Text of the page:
That left 11 other companies to pull in roughly $2.7 million (though, as already noted, it’s likely a higher amount as the dollar value of a few deals was not disclosed). Behind Putney was Hyperlite Mountain Gear Inc. in Biddeford, which raised $900,000 from the Maine Venture Fund and another undisclosed firm, and Orono Spectral Solutions Inc. in Bangor, which raised $600,000 from the Maine Venture Fund and another undisclosed firm. Other companies that received VC in 2014 were Harbor Technologies in Brunswick ($433,000 from an undisclosed firm), Certify LLC in Portland ($325,000 from an undisclosed firm), Tilson Technology in Portland ($250,000 from CEI Ventures), Quoddy Inc. in Perry ($75,000 from Advantage Capital Partners) and Wentworth Technology Inc. in Saco ($30,000 from CEI Ventures), according to the MoneyTree report.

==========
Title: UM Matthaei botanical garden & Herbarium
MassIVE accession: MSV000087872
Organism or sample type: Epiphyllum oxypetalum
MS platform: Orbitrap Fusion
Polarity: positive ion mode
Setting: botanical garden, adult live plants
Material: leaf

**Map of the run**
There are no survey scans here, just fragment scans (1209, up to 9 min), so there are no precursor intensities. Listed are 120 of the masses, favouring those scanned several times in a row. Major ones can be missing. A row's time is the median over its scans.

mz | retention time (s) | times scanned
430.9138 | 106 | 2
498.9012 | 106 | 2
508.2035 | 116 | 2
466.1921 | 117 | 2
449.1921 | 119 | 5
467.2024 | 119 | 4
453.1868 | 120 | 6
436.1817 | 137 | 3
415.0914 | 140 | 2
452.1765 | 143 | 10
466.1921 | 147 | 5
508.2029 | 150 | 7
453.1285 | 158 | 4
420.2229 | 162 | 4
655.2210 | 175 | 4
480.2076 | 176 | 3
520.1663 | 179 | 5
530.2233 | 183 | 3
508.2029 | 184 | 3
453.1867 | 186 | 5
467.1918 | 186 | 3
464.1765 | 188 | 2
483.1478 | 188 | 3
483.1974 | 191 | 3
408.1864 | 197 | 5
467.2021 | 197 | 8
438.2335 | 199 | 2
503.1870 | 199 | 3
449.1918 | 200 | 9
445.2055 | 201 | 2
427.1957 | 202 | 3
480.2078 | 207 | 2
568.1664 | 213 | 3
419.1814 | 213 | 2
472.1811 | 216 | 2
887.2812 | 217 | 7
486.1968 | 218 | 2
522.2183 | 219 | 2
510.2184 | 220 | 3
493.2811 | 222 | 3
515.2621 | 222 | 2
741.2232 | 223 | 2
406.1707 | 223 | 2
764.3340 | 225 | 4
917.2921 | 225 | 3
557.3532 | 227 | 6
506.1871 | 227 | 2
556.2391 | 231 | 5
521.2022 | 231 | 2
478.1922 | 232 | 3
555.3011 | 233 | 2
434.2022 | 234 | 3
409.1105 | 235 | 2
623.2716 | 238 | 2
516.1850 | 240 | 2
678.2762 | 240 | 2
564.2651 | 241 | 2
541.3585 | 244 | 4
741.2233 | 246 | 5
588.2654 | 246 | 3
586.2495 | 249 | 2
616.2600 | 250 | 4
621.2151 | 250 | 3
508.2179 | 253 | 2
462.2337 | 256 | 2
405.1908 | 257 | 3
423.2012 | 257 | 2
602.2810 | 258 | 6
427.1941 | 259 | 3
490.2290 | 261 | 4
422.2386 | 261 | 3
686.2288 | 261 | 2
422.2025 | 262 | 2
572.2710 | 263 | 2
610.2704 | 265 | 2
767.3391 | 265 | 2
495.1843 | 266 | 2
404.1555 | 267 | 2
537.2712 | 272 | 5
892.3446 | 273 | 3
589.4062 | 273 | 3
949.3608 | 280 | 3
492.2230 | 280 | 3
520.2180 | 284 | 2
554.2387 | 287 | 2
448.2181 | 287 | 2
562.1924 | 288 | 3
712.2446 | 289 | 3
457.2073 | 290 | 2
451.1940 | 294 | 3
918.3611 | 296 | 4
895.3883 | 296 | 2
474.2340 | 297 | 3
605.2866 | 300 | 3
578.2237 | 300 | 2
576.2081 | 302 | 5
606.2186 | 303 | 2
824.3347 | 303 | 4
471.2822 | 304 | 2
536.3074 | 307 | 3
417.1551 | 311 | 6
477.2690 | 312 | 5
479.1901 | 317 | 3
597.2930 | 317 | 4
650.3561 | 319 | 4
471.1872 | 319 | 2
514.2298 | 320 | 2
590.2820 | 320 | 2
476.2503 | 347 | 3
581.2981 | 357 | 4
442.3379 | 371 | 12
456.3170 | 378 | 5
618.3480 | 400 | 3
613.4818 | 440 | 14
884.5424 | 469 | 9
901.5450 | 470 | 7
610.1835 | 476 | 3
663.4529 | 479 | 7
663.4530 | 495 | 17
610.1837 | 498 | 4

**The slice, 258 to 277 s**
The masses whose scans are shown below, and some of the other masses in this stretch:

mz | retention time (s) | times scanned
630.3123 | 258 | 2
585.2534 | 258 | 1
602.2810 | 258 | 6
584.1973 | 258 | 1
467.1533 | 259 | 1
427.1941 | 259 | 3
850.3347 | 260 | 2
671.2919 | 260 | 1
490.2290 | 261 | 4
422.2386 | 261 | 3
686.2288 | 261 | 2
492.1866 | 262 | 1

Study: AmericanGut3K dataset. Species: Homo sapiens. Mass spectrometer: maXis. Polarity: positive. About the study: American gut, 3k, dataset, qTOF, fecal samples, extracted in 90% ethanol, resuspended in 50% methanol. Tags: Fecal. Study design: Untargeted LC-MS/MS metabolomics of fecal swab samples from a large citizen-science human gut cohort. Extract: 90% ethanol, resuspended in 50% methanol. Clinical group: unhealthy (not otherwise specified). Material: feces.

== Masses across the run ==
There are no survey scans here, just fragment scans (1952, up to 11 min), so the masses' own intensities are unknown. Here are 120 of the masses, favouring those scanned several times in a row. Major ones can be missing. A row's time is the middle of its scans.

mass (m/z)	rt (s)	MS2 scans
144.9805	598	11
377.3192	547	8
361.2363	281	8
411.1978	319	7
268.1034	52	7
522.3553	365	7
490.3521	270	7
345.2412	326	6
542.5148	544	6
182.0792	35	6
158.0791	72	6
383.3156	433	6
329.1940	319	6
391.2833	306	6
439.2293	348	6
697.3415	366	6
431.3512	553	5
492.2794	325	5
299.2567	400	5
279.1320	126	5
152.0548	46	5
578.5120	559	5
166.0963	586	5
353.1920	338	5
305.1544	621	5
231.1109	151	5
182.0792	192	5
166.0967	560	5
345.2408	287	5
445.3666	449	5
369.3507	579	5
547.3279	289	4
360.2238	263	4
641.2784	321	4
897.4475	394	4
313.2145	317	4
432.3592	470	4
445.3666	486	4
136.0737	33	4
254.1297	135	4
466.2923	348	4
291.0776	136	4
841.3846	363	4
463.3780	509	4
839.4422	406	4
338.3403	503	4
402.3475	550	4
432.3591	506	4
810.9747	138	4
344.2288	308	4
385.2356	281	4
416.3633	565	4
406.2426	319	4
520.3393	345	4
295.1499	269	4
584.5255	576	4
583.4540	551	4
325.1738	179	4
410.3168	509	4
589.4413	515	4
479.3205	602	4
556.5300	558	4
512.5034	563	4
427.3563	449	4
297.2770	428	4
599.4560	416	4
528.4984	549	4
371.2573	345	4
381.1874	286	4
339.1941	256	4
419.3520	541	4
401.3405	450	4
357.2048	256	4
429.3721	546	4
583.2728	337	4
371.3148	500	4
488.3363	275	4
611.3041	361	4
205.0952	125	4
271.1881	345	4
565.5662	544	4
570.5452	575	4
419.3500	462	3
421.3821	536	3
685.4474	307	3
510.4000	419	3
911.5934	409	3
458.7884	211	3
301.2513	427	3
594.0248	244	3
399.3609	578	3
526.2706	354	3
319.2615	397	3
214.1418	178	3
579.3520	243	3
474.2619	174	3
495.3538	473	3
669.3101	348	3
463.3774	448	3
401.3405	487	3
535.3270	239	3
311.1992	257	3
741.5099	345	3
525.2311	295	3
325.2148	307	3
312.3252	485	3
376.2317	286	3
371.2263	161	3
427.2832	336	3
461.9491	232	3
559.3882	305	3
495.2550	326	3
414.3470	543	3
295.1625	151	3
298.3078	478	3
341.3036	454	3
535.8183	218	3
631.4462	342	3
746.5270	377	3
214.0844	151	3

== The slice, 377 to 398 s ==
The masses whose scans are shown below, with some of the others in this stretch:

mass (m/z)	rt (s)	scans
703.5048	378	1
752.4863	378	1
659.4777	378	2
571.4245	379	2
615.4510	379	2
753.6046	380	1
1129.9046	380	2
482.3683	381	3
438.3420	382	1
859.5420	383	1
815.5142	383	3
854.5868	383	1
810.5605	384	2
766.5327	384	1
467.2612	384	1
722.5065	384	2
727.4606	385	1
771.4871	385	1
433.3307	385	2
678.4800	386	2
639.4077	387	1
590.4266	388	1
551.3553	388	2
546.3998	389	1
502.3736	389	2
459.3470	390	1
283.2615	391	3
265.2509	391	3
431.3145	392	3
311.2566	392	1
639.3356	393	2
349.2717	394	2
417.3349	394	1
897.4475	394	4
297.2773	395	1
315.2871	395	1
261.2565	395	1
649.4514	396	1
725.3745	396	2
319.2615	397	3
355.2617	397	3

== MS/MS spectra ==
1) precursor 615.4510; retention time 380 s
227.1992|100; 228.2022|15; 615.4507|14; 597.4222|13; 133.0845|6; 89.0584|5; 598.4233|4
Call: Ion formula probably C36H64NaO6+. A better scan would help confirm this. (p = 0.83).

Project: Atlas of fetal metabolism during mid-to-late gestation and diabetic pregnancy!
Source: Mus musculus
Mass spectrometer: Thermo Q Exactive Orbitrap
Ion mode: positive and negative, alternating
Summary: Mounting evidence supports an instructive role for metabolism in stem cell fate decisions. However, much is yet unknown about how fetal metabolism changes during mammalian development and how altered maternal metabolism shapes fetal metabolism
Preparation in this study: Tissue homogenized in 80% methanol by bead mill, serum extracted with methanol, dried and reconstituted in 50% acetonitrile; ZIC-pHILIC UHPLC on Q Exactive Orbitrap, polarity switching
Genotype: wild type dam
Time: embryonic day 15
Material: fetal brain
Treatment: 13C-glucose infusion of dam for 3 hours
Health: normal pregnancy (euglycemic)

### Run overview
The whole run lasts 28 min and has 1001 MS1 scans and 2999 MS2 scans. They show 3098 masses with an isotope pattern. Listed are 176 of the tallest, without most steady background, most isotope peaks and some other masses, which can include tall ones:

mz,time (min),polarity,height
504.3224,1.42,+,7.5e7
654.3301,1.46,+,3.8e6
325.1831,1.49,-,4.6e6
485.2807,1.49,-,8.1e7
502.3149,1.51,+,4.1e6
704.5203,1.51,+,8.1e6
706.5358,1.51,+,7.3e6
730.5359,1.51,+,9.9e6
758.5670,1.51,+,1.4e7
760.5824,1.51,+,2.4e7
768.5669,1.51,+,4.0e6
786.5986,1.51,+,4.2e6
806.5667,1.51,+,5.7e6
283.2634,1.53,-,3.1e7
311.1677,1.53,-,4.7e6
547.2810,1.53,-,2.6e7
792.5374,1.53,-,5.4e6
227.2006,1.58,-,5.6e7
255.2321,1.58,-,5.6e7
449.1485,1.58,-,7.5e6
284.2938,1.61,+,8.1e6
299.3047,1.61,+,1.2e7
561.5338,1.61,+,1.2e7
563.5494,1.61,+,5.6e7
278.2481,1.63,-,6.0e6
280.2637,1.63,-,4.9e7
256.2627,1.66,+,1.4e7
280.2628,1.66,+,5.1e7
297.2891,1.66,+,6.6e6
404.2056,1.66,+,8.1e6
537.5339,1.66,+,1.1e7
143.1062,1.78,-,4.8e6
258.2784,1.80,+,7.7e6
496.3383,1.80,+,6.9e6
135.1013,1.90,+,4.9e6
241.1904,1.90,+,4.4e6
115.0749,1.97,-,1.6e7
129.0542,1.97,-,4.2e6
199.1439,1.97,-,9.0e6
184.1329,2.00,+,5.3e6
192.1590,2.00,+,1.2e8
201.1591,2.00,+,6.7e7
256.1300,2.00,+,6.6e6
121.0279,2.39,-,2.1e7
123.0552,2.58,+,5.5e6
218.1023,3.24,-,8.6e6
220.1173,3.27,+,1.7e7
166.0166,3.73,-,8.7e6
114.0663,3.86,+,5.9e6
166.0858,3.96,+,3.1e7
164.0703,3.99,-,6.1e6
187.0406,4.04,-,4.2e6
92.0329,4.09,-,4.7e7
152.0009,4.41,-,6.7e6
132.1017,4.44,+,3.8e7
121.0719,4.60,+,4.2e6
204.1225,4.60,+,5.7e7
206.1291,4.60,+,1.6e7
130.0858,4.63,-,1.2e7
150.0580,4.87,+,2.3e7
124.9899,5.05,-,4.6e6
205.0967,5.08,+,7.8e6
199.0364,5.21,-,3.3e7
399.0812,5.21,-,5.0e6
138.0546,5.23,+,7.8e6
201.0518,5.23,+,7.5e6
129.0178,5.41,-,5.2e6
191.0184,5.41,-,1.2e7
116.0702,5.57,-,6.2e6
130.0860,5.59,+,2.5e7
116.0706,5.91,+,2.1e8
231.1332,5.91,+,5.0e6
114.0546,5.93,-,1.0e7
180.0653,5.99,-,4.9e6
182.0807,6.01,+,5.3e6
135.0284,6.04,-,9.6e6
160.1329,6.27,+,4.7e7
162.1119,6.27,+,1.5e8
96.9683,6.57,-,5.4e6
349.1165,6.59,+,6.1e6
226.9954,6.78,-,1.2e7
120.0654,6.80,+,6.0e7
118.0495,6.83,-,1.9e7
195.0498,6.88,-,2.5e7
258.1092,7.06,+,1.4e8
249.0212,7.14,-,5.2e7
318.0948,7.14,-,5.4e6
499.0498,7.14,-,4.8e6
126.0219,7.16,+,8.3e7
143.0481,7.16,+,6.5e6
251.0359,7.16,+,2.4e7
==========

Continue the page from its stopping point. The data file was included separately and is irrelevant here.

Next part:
In a good example of how the report does not pick up all capital being raised by Maine companies, Certify raised “substantially” more than the $325,000 listed, according to Robert Neveu, the company’s president.

Neveu said the actual amount raised last year by Certify, which provides digital expense-report software to businesses, is “more than 10 times” that figure. He declined to disclose an exact amount, however, because it’s a private company. Most of that money was raised from private investors, which is why it didn’t show up in the report. Again, the report offers an approximation of VC activity in Maine. It’s not meant to be comprehensive.